3. Endolysosomal dysfunction in Parkinson's disease: Recent developments and future challenges.Kett LR, Dauer WT. Mov Disord. 2016 Oct;31(10):1433-1443. doi: 10.1002/mds.26797. PMID:27619535  PMCID:PMC5061051
    4. COMPASS: A computational model to predict changes in MMSE scores 24-months after initial assessment of Alzheimer's disease.Zhu F, Panwar B, Dodge HH, Li H, Hampstead BM, Albin RL, Paulson HL, Guan Y. Sci Rep. 2016 Oct 5;6:34567. doi: 10.1038/srep34567. PMID: 27703197   PMCID:PMC5050516
    5. Orthostatic hypotension predicts motor decline in early Parkinson disease.Kotagal V, Lineback C, Bohnen NI, Albin RL; CALM-PD Parkinson Study Group Investigators..Parkinsonism Relat Disord. 2016 Nov;32:127-129. doi: 10.1016/j.parkreldis.2016.09.011. Epub 2016 Sep 9. PMID:27639815  PMCID:PMC5114666
    6. Predictive big data analytics: A study of Parkinson's disease Using large, complex, heterogeneous, incongruent, multi-source and incomplete observations.Dinov ID, Heavner B, Tang M, Glusman G, Chard K, Darcy M, Madduri R, Pa J, Spino C, Kesselman C, Foster I, Deutsch EW, Price ND, Van Horn JD, Ames J, Clark K, Hood L, Hampstead BM, Dauer W, Toga AW. PLoS One. 2016 Aug 5;11(8):e0157077. doi: 10.1371/journal.pone.0157077. eCollection 2016. PMID:27494614 PMCID:PMC4975403
    7. Comparison of genomic data via statistical distribution.Amiri S, Dinov ID. J Theor Biol. 2016 Oct 21;407:318-27. doi: 10.1016/j.jtbi.2016.07.032. Epub 2016 Jul 25. PMID: 27460589  PMCID:PMC5361063
    8. Cholinergic genetics of visual attention: Human and mouse choline transporter capacity variants influence distractibility.Sarter M, Lustig C, Blakely RD, Koshy Cherian A. J Physiol Paris. 2016 Sep;110(1-2):10-18. doi: 10.1016/j.jphysparis.2016.07.001. Epub 2016 Jul 9. Review. PMID:27404793 PMCID: PMC5164965
    9. Motor speech apraxia in a 70-year-old man with left dorsolateral frontal arachnoid cyst: A [18F]FDG PET-CT Study.Bohnen NI, Haugen J, Kluin K, Kotagal V. Case Rep Neurol Med. 2016;2016:8941035. doi: 10.1155/2016/8941035. Epub 2016 Nov 24. PMID: 28003922
    10. Investigation of proposed activity of clarithromycin at GABAA receptors using [(11)C]Flumazenil PET. Scott PJ, Shao X, Desmond TJ, Hockley BG, Sherman P, Quesada CA, Frey KA, Koeppe RA, Kilbourn MR, Bohnen NI. ACS Med Chem Lett. 2016 Jun 1;7(8):746-50. doi: 10.1021/acsmedchemlett.5b00435. eCollection 2016 Aug 11. PMID: 27563397 PMCID:PMC4983726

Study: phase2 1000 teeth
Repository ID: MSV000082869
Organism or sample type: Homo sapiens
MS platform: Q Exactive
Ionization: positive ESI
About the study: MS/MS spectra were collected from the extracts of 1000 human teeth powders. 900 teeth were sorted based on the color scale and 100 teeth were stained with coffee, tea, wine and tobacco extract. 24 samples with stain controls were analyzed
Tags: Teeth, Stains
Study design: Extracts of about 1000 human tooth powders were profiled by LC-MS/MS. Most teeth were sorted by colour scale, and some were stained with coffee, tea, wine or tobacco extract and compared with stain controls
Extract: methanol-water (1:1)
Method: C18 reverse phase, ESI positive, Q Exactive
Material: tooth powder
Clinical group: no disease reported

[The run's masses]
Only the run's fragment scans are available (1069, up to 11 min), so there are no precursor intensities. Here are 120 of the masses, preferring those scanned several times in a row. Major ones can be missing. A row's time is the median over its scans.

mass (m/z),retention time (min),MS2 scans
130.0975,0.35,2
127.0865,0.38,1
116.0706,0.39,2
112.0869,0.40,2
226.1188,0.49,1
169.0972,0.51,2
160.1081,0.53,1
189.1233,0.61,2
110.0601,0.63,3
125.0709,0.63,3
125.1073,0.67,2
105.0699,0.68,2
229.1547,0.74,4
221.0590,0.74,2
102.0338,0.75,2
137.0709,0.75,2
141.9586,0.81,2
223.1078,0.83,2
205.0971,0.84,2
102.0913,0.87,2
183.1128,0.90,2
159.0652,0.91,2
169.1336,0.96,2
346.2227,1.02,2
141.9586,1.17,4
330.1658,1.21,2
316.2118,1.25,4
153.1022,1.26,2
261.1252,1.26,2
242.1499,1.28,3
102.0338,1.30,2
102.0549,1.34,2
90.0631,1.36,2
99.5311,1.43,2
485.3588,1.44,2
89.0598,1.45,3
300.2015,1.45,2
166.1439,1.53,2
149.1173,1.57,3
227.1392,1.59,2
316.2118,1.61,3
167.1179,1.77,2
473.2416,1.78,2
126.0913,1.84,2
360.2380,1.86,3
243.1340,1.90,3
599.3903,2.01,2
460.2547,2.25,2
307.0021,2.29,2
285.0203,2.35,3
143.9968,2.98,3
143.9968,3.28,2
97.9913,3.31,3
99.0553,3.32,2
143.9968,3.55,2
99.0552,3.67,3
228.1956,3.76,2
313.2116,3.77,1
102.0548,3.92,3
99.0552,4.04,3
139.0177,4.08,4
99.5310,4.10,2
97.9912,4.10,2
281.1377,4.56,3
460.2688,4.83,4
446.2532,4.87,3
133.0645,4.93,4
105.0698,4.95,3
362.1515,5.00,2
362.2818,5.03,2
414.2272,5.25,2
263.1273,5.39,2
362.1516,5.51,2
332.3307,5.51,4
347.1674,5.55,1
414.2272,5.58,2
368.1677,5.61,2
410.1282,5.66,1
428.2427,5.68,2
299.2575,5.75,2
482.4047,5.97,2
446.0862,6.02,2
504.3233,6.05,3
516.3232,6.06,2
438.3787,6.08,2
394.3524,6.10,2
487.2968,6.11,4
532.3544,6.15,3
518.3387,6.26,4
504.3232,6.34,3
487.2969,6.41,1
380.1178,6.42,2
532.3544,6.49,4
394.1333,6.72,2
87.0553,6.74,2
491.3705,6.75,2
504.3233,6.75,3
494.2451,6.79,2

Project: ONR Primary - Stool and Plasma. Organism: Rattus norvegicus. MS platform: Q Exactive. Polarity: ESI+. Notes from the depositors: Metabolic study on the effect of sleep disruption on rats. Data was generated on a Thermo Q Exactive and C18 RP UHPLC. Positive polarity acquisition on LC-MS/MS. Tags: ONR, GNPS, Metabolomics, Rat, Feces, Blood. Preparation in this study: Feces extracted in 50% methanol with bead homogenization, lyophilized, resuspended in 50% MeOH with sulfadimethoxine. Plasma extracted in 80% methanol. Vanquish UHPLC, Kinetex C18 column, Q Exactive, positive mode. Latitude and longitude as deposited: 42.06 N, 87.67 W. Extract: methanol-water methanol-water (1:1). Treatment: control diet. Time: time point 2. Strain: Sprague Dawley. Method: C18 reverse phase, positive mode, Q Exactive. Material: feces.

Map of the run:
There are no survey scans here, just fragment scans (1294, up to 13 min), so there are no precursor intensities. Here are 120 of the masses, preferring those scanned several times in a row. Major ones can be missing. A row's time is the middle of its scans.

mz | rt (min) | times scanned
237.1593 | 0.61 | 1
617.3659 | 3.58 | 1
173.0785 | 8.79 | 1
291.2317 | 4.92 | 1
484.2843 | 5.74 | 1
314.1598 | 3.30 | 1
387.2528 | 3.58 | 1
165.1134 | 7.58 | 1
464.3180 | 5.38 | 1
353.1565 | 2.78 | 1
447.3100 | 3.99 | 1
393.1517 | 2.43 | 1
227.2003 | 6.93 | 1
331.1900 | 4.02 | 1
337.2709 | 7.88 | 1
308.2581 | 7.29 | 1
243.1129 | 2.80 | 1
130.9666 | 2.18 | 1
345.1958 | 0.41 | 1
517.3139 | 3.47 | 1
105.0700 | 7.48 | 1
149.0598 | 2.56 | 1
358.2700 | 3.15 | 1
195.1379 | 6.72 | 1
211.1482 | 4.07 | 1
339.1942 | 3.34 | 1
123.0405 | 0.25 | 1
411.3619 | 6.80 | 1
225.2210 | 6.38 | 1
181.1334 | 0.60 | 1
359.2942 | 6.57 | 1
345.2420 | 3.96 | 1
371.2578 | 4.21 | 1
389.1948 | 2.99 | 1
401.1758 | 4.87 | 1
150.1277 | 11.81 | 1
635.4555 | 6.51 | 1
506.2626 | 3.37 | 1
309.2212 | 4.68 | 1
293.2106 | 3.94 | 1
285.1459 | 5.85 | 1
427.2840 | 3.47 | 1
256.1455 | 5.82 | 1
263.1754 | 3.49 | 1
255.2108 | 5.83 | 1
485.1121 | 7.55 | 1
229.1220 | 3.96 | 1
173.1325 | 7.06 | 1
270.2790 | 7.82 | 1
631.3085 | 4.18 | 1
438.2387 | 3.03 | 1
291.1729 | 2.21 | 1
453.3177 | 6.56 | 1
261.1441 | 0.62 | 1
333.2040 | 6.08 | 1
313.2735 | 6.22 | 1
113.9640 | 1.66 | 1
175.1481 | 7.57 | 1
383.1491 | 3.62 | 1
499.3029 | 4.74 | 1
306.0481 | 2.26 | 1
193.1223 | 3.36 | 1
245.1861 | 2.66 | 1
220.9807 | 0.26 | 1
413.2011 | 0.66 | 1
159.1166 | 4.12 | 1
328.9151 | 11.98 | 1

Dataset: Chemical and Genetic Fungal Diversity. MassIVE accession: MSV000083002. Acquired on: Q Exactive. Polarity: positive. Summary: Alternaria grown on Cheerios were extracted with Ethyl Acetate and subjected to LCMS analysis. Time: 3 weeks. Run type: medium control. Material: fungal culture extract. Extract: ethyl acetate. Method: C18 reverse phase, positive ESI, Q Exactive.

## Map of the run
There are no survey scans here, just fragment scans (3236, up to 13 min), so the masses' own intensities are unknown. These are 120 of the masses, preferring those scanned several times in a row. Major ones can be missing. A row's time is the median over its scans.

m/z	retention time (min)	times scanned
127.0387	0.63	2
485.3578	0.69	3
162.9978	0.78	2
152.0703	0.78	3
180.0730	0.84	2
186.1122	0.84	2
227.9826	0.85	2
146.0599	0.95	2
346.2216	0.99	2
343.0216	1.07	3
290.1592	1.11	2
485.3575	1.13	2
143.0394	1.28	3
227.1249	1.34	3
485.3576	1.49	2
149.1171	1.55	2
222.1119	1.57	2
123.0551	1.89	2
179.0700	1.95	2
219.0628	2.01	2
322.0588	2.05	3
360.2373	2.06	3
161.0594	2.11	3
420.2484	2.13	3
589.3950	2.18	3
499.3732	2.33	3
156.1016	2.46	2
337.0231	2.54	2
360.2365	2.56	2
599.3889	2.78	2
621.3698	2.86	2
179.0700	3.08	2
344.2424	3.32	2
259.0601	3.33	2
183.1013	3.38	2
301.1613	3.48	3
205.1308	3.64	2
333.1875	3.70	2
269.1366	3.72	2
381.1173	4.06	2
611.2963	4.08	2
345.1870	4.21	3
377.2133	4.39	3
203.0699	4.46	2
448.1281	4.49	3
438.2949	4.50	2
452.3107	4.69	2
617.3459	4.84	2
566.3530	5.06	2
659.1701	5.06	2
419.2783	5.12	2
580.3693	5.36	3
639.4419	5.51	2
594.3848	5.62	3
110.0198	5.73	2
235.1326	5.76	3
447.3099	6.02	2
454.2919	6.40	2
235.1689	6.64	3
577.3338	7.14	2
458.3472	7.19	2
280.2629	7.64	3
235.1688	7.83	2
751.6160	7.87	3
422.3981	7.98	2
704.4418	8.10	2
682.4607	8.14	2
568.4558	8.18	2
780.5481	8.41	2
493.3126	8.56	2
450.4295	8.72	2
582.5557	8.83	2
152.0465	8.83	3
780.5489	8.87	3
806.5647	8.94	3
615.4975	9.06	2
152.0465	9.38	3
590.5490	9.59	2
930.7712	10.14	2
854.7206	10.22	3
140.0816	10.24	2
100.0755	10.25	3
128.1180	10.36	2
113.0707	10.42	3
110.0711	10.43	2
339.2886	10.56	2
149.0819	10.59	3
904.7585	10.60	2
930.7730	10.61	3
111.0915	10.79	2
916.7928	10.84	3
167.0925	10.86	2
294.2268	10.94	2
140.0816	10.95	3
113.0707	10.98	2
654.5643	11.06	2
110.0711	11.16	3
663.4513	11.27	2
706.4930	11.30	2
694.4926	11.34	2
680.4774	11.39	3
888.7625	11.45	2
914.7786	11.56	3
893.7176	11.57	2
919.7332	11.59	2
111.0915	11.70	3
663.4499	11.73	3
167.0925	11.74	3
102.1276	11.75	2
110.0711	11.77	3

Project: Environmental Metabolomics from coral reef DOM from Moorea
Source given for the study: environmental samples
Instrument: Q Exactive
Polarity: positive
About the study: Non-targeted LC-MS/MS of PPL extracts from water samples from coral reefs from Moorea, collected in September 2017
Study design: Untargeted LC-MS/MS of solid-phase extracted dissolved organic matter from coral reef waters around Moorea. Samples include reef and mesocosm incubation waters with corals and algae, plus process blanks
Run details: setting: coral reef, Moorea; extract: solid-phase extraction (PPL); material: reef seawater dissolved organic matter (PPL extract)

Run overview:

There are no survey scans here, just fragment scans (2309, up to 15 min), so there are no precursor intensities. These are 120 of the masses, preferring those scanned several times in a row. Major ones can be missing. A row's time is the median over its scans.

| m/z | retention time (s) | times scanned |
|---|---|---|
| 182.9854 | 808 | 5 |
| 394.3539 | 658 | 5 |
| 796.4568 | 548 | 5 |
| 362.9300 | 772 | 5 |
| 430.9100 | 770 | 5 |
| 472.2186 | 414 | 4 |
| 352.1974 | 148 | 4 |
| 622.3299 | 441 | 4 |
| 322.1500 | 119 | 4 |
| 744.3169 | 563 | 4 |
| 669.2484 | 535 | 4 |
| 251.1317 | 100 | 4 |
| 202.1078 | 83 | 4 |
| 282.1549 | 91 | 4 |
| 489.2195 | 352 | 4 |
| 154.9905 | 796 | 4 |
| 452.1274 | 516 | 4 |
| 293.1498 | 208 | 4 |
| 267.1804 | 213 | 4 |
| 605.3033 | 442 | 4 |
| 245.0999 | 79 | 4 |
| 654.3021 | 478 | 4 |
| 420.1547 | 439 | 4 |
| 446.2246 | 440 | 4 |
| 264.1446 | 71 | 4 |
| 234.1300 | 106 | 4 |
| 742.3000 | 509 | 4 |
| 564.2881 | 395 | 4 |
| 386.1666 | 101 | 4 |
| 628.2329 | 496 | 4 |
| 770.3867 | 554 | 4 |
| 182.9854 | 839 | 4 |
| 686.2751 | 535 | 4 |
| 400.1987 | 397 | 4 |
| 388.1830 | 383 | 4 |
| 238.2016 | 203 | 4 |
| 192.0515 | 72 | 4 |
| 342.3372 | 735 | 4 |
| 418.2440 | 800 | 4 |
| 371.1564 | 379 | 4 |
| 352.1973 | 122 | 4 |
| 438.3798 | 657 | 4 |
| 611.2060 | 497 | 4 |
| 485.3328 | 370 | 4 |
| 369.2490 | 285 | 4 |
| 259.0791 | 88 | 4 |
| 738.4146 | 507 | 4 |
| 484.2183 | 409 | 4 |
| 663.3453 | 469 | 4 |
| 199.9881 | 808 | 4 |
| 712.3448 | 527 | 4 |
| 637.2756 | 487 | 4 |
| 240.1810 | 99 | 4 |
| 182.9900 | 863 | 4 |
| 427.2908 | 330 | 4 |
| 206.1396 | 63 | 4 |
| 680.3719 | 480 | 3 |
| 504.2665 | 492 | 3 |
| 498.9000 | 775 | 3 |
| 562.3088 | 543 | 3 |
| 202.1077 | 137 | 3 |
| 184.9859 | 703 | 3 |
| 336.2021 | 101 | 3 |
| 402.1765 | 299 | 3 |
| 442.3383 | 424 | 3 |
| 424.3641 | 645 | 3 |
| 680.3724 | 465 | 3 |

11. Reverse translation in Parkinson disease.Albin RL, Frey KA. J Nucl Med. 2016 Oct;57(10):1497-1498. Epub 2016 May 5. No abstract available. PMID:27151982  PMCID:PMC5367440
    12. Diabetes, gray matter loss, and cognition in the setting of Parkinson disease.Petrou M, Davatzikos C, Hsieh M, Foerster BR, Albin RL, Kotagal V, Müller ML, Koeppe RA, Herman WH, Frey KA, Bohnen NI. Acad Radiol. 2016 May;23(5):577-81. doi: 10.1016/j.acra.2015.07.014. PMID: 26874576; PMCID: PMC4859345.
    13. What do phasic cholinergic signals do?Sarter M, Lustig C, Berry AS, Gritton H, Howe WM, Parikh V. Neurobiol Learn Mem. 2016 Apr;130:135-41. doi:10.1016/j.nlm.2016.02.008. Review.PMID: 26911787;PMCID: PMC4818703.
    14. Prevalence of impaired odor identification in Parkinson disease with imaging evidence of nigrostriatal denervation. Haugen J, Müller ML, Kotagal V, Albin RL, Koeppe RA, Scott PJ, Frey KA, Bohnen NI. J Neural Transm (Vienna). 2016 Apr;123(4):421-4. doi: 10.1007/s00702-016-1524-7.PMID: 26911386; PMCID: PMC4805466.
    15. Interactive effects of age and multi-gene profile on motor learning and sensorimotor adaptation.Noohi F, Boyden NB, Kwak Y, Humfleet J, Müller ML, Bohnen NI, Seidler RD. Neuropsychologia. 2016 Apr;84:222-34. doi: 10.1016/j.neuropsychologia.2016.02.021. Epub 2016 Feb 27. PMID:26926580  PMCID: PMC4849282
    16. Methodological challenges and analytic opportunities for modeling and interpreting Big Healthcare Data.Dinov ID. Gigascience. 2016 Feb 25;5:12. doi: 10.1186/s13742-016-0117-6. eCollection 2016. Review.PMID:26918190 : PMCID:PMC4766610
    17. Cortical cholinergic signaling controls the detection of cues.Gritton HJ, Howe WM, Mallory CS, Hetrick VL, Berke JD, Sarter M. Proc Natl Acad Sci U S A. 2016 Feb 23;113(8):E1089-97. doi: 10.1073/pnas.1516134113.PMID: 26787867;PMCID: PMC4776505.
    18. Parkinson's disease-related fatigue: A case definition and recommendations for clinical research.Kluger BM, Herlofson K, Chou KL, Lou JS, Goetz CG, Lang AE, Weintraub D, Friedman J. Mov Disord. 2016 May;31(5):625-31. doi: 10.1002/mds.26511. Epub 2016 Feb 16. Review. PMID: 26879133 PMCID:PMC4863238
    19. Fatigue in Parkinson's disease: report from a mutidisciplinary symposium.Friedman JH, Beck JC, Chou KL, Clark G, Fagundes CP, Goetz CG, Herlofson K, Kluger B, Krupp LB, Lang AE, Lou JS, Marsh L, Newbould A, Weintraub D. NPJ Parkinsons Dis. 2016;2. pii: 15025. Epub 2016 Jan 14. PMID:27239558  PMCID:PMC4883681
    20. Mini-review: Retarding aging in murine genetic models of neurodegeneration.Albin RL, Miller RA. Neurobiol Dis. 2016 Jan;85:73-80. doi:10.1016/j.nbd.2015.10.014. Review. PMID: 26477301 PMCID:PMC4688232.
    21. Striatal and cortical β-amyloidopathy and cognition in Parkinson's disease. Shah N, Frey KA, Müller ML, Petrou M, Kotagal V, Koeppe RA, Scott PJ, Albin RL, Bohnen NI.Mov Disord. 2016 Jan;31(1):111-7. doi: 10.1002/mds.26369.PMID:26380951;PMCID: PMC4724301.
    22. Volume and value of big healthcare data.Dinov ID. J Med Stat Inform. 2016;4. pii: 3.PMID: 26998309;PMCID: PMC4795481.